Here’s to the humble magnetic compass, without a doubt the sailor’s most reliable instrument onboard. It’s always there for you and with the rarest of exceptions, always operational.
Yes, I love my chartplotter, autopilot, radar, and AIS. They help me be a safer and more competent navigator. However, they rely on electricity and geostationary satellites—which don’t always work. These modern electronics are also so accurate and easy to use that some sailors neglect to ever learn how to properly utilize an old fashion magnetic compass. And that’s a frightening thing.
Maybe you have an electronics blackout story. Here’s mine: on an awful night with an east wind, my brother and I left Government Cut in Miami to cross the Gulf Stream in a small sailboat. We were in a hurry, anxious to see our families in Nassau for Christmas. The northeast seas were huge but manageable, and we were doing fine—until we weren’t. At about 0300 a wire chafed through and everything, including the radio, shorted out.
Time for some old-school sailing.
With a paper chart, parallel rulers, and a flashlight taped to the binnacle, we held our course through the night and made the pass at Gun Cay, then on to Nassau, exhausted but grateful for the one instrument that needs only the earth’s magnetic pole to operate.
Before the magnetic compass sailors would navigate away from shore using heavenly bodies, which were great except when it was cloudy. In those days, knowledge of winds, currents, depths, and the habits of migratory birds was crucial, though far from exact. Vikings carried ravens with them. Upon suspecting that they were close to land they released one of their hungry birds. If the raven flew away, the helmsman would follow and likely find land.
The first reference to the use of the compass in navigation was by the Chinese around AD 1100 in the book, Phing-Chou Kho T’an, which included information about sailing ships and customs at sea. One of its passages reads, “Ships’ pilots are acquainted with the configuration of the coasts; at night they steer by the stars, and in the daytime by the sun. In dark weather, they look at the south-pointing needle.” These early compasses were made using naturally occurring magnets, called lodestones, which if permitted to turn freely would always point to the Earth’s magnetic pole.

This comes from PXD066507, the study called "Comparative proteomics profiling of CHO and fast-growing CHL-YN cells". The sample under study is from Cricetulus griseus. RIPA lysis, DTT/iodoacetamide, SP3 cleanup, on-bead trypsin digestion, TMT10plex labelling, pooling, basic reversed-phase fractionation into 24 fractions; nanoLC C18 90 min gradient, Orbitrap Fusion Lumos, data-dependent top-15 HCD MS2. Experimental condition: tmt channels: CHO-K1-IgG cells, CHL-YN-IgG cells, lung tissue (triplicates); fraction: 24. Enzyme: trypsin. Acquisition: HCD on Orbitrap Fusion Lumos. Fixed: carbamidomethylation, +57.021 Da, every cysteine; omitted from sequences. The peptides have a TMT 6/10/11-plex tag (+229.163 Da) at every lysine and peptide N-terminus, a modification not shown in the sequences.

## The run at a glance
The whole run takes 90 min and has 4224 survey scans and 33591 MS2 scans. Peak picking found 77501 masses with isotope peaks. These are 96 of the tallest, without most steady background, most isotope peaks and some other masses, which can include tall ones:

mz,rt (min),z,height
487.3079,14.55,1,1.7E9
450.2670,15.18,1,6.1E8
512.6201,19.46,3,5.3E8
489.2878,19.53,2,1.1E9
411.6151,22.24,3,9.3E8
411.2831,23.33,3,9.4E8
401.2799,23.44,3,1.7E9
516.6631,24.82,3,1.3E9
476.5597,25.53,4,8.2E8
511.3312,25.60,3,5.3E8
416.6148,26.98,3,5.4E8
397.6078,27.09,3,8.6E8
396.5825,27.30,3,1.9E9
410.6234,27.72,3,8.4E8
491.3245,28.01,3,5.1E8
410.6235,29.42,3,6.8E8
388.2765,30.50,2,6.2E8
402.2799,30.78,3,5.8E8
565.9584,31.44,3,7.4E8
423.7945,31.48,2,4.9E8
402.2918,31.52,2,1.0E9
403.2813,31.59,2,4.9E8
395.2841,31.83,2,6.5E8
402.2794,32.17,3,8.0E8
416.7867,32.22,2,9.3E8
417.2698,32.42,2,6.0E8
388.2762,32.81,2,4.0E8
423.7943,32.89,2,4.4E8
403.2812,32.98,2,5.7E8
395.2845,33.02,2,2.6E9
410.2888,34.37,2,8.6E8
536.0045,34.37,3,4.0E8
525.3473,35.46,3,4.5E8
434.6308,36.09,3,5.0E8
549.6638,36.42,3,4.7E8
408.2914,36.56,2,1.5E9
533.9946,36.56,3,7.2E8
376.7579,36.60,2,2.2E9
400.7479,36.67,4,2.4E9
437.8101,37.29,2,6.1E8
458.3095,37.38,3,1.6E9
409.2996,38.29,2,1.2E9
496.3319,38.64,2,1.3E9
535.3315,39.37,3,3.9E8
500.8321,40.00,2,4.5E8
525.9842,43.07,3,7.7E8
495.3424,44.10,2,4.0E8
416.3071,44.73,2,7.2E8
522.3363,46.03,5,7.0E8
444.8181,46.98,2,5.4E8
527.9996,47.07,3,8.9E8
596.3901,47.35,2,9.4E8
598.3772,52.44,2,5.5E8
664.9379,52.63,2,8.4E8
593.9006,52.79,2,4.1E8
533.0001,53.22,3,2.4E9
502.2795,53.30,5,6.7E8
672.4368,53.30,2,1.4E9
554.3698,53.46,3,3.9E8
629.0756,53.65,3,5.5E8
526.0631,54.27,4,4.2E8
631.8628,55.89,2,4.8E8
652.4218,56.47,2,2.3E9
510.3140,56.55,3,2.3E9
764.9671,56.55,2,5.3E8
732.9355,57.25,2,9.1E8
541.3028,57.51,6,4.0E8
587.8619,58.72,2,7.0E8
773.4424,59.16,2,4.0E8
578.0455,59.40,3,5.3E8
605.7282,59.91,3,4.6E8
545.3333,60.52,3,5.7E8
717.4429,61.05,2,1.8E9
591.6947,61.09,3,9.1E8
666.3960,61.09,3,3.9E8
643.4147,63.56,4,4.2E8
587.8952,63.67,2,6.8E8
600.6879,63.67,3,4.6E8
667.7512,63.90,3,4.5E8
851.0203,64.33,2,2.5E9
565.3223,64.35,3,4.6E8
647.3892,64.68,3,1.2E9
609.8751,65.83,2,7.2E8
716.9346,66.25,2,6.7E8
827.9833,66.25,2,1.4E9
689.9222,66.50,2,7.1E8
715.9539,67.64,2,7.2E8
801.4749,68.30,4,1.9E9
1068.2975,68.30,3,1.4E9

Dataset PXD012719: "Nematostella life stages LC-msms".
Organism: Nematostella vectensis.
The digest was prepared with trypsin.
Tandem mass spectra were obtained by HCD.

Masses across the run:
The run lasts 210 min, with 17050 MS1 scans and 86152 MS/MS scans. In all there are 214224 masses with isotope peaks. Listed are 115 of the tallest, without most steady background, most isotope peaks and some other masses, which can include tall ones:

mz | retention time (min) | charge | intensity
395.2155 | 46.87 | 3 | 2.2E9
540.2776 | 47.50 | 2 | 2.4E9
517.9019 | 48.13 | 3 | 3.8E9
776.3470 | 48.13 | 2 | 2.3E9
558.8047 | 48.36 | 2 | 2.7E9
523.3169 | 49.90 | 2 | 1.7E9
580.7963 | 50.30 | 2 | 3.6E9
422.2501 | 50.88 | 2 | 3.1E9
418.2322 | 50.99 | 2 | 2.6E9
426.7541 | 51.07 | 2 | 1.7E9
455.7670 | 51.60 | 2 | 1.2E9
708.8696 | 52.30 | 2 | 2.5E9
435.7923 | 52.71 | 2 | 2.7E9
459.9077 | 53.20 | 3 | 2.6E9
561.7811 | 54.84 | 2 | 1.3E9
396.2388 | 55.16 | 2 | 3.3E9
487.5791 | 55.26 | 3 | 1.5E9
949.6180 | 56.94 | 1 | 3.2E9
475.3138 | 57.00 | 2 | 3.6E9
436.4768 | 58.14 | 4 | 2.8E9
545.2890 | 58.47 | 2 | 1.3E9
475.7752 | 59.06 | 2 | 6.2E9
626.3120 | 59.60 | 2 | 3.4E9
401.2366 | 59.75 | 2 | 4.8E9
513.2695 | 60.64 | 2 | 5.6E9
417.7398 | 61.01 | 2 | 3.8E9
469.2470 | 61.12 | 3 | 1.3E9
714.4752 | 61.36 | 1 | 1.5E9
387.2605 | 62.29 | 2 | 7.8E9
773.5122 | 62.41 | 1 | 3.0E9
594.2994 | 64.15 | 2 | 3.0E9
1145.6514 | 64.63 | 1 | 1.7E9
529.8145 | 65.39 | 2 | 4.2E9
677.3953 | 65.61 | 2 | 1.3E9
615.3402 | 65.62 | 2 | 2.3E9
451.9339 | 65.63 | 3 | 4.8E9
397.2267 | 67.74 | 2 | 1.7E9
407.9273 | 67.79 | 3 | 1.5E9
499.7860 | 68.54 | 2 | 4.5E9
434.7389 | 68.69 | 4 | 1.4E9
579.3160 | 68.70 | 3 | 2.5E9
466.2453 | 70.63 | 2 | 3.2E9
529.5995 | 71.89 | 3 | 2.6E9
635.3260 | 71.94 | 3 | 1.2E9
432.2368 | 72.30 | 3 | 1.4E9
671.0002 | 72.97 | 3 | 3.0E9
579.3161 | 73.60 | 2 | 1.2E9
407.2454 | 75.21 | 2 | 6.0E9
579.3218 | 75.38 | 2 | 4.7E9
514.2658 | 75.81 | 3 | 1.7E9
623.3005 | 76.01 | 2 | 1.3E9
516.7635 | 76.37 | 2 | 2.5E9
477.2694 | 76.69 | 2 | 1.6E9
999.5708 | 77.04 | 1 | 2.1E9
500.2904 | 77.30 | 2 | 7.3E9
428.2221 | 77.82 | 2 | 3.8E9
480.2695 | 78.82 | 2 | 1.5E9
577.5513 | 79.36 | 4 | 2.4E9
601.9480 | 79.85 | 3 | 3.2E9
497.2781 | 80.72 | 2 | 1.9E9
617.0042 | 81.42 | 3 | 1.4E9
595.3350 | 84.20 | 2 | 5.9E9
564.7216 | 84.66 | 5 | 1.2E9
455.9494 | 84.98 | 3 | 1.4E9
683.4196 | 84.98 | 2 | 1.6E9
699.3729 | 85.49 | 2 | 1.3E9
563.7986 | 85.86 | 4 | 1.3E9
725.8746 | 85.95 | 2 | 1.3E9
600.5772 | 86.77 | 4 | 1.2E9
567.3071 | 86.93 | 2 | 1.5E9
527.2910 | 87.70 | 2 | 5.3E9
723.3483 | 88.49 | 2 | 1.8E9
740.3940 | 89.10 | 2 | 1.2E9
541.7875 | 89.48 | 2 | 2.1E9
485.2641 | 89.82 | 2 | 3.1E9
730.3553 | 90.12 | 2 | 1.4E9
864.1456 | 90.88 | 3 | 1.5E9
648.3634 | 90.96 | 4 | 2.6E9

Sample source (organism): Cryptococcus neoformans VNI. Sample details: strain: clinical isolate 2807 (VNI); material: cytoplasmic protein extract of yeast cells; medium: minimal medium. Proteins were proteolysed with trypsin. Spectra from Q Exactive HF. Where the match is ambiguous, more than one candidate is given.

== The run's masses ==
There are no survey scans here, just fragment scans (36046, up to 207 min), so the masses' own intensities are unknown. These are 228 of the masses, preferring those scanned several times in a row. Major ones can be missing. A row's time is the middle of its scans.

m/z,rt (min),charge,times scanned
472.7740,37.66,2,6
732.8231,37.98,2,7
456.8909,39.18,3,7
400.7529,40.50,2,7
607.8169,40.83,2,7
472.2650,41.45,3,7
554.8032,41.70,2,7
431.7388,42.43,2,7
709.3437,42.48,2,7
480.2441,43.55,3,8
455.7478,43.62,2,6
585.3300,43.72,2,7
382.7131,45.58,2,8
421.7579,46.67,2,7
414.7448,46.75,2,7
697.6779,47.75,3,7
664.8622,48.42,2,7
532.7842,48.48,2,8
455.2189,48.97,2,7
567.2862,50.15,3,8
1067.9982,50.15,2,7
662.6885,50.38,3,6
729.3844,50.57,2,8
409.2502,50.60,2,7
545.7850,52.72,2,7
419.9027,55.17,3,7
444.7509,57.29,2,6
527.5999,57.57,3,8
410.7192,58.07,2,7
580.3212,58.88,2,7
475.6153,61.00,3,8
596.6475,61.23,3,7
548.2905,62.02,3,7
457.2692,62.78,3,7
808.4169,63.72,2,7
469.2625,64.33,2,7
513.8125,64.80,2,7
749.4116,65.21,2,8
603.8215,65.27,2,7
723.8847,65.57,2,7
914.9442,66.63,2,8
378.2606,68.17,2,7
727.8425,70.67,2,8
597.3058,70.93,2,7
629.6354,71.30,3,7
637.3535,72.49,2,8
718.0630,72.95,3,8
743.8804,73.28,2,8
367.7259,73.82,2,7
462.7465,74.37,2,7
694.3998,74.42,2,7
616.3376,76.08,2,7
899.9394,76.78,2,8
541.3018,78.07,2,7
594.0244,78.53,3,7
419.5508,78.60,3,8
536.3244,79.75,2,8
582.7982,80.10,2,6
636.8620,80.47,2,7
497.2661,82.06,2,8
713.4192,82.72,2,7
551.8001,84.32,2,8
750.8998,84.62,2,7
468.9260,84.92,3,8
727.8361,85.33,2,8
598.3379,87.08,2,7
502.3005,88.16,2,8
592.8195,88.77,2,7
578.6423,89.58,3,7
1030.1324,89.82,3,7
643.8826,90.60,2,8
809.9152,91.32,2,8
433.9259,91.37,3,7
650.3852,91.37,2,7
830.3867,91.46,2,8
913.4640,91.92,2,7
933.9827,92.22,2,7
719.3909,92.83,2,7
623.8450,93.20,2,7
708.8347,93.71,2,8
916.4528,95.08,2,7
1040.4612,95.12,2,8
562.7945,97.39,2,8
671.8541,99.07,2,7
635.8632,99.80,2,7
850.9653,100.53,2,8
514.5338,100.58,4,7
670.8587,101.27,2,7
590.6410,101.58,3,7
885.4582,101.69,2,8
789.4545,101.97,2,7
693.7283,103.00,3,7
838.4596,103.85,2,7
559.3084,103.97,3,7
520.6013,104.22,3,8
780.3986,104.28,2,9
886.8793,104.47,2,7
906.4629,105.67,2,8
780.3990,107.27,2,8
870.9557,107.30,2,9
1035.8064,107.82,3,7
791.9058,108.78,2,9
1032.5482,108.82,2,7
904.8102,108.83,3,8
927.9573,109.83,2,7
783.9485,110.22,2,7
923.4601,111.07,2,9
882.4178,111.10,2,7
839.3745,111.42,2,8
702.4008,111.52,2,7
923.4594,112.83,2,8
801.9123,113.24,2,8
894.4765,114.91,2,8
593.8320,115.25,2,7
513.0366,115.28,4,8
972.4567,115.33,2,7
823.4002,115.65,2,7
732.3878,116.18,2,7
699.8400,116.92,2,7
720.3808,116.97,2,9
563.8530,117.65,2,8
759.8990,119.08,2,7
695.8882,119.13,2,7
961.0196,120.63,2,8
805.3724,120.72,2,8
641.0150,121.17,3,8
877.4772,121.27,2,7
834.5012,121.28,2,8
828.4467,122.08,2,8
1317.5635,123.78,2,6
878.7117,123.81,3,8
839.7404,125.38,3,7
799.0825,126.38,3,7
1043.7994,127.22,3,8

The compass then made its way to Europe where it was refined in Amalfi, Italy, to be used by the Venetians who had traditionally avoided sailing in winter when it was cloudy on the Mediterranean. The new “wind rose,” basically a dry compass in a box, allowed them to sail year-round, as Venice become a wealthy maritime nation. That said, it took time for compasses to come into widespread use as many seamen thought they operated by black magic.
As for the compass in use today, we can thank Edward Ritchie, who filed a patent application in 1862 for a marine compass encased in a glass filled with mineral spirits. The damping effect provided by the oil and gimbal mounting made it relatively stable and immune to the effects of pitching and rolling.
Of course, the magnetic compass is far from perfect. It points to the magnetic pole, not the geographic pole, which can be several degrees off depending on your location. It’s also subject to the whims of each vessel’s own magnetic influence, in what is called deviation. With a little practice, though, any mariner can take a magnetic heading and correct it to a true one.
Every year on the boat show circuit the new offerings get bigger, flashier, and pricier, with electronic instruments that remind me more of a spaceship than a boat. I know, that’s just the normal progression of the business. Boatbuilders and equipment suppliers are only trying to make ocean sailing more user-friendly (and safer). To me, though, creature comforts are of secondary consideration.
The first thing I do when coming aboard a boat stands behind the wheel and imagine myself searching for an anchorage in the dark. How are the sight lines, would I be able to quickly douse the sails and deploy the anchor, where’s the compass? If the electronics went dead would I be able to use it to steer?
So, as you sail along with your eyes dancing over those modern instruments, don’t forget about old faithful in that little glass bowl, ready and waiting to save your bacon when the chips are down.
(Photo courtesy of Robert Beringer)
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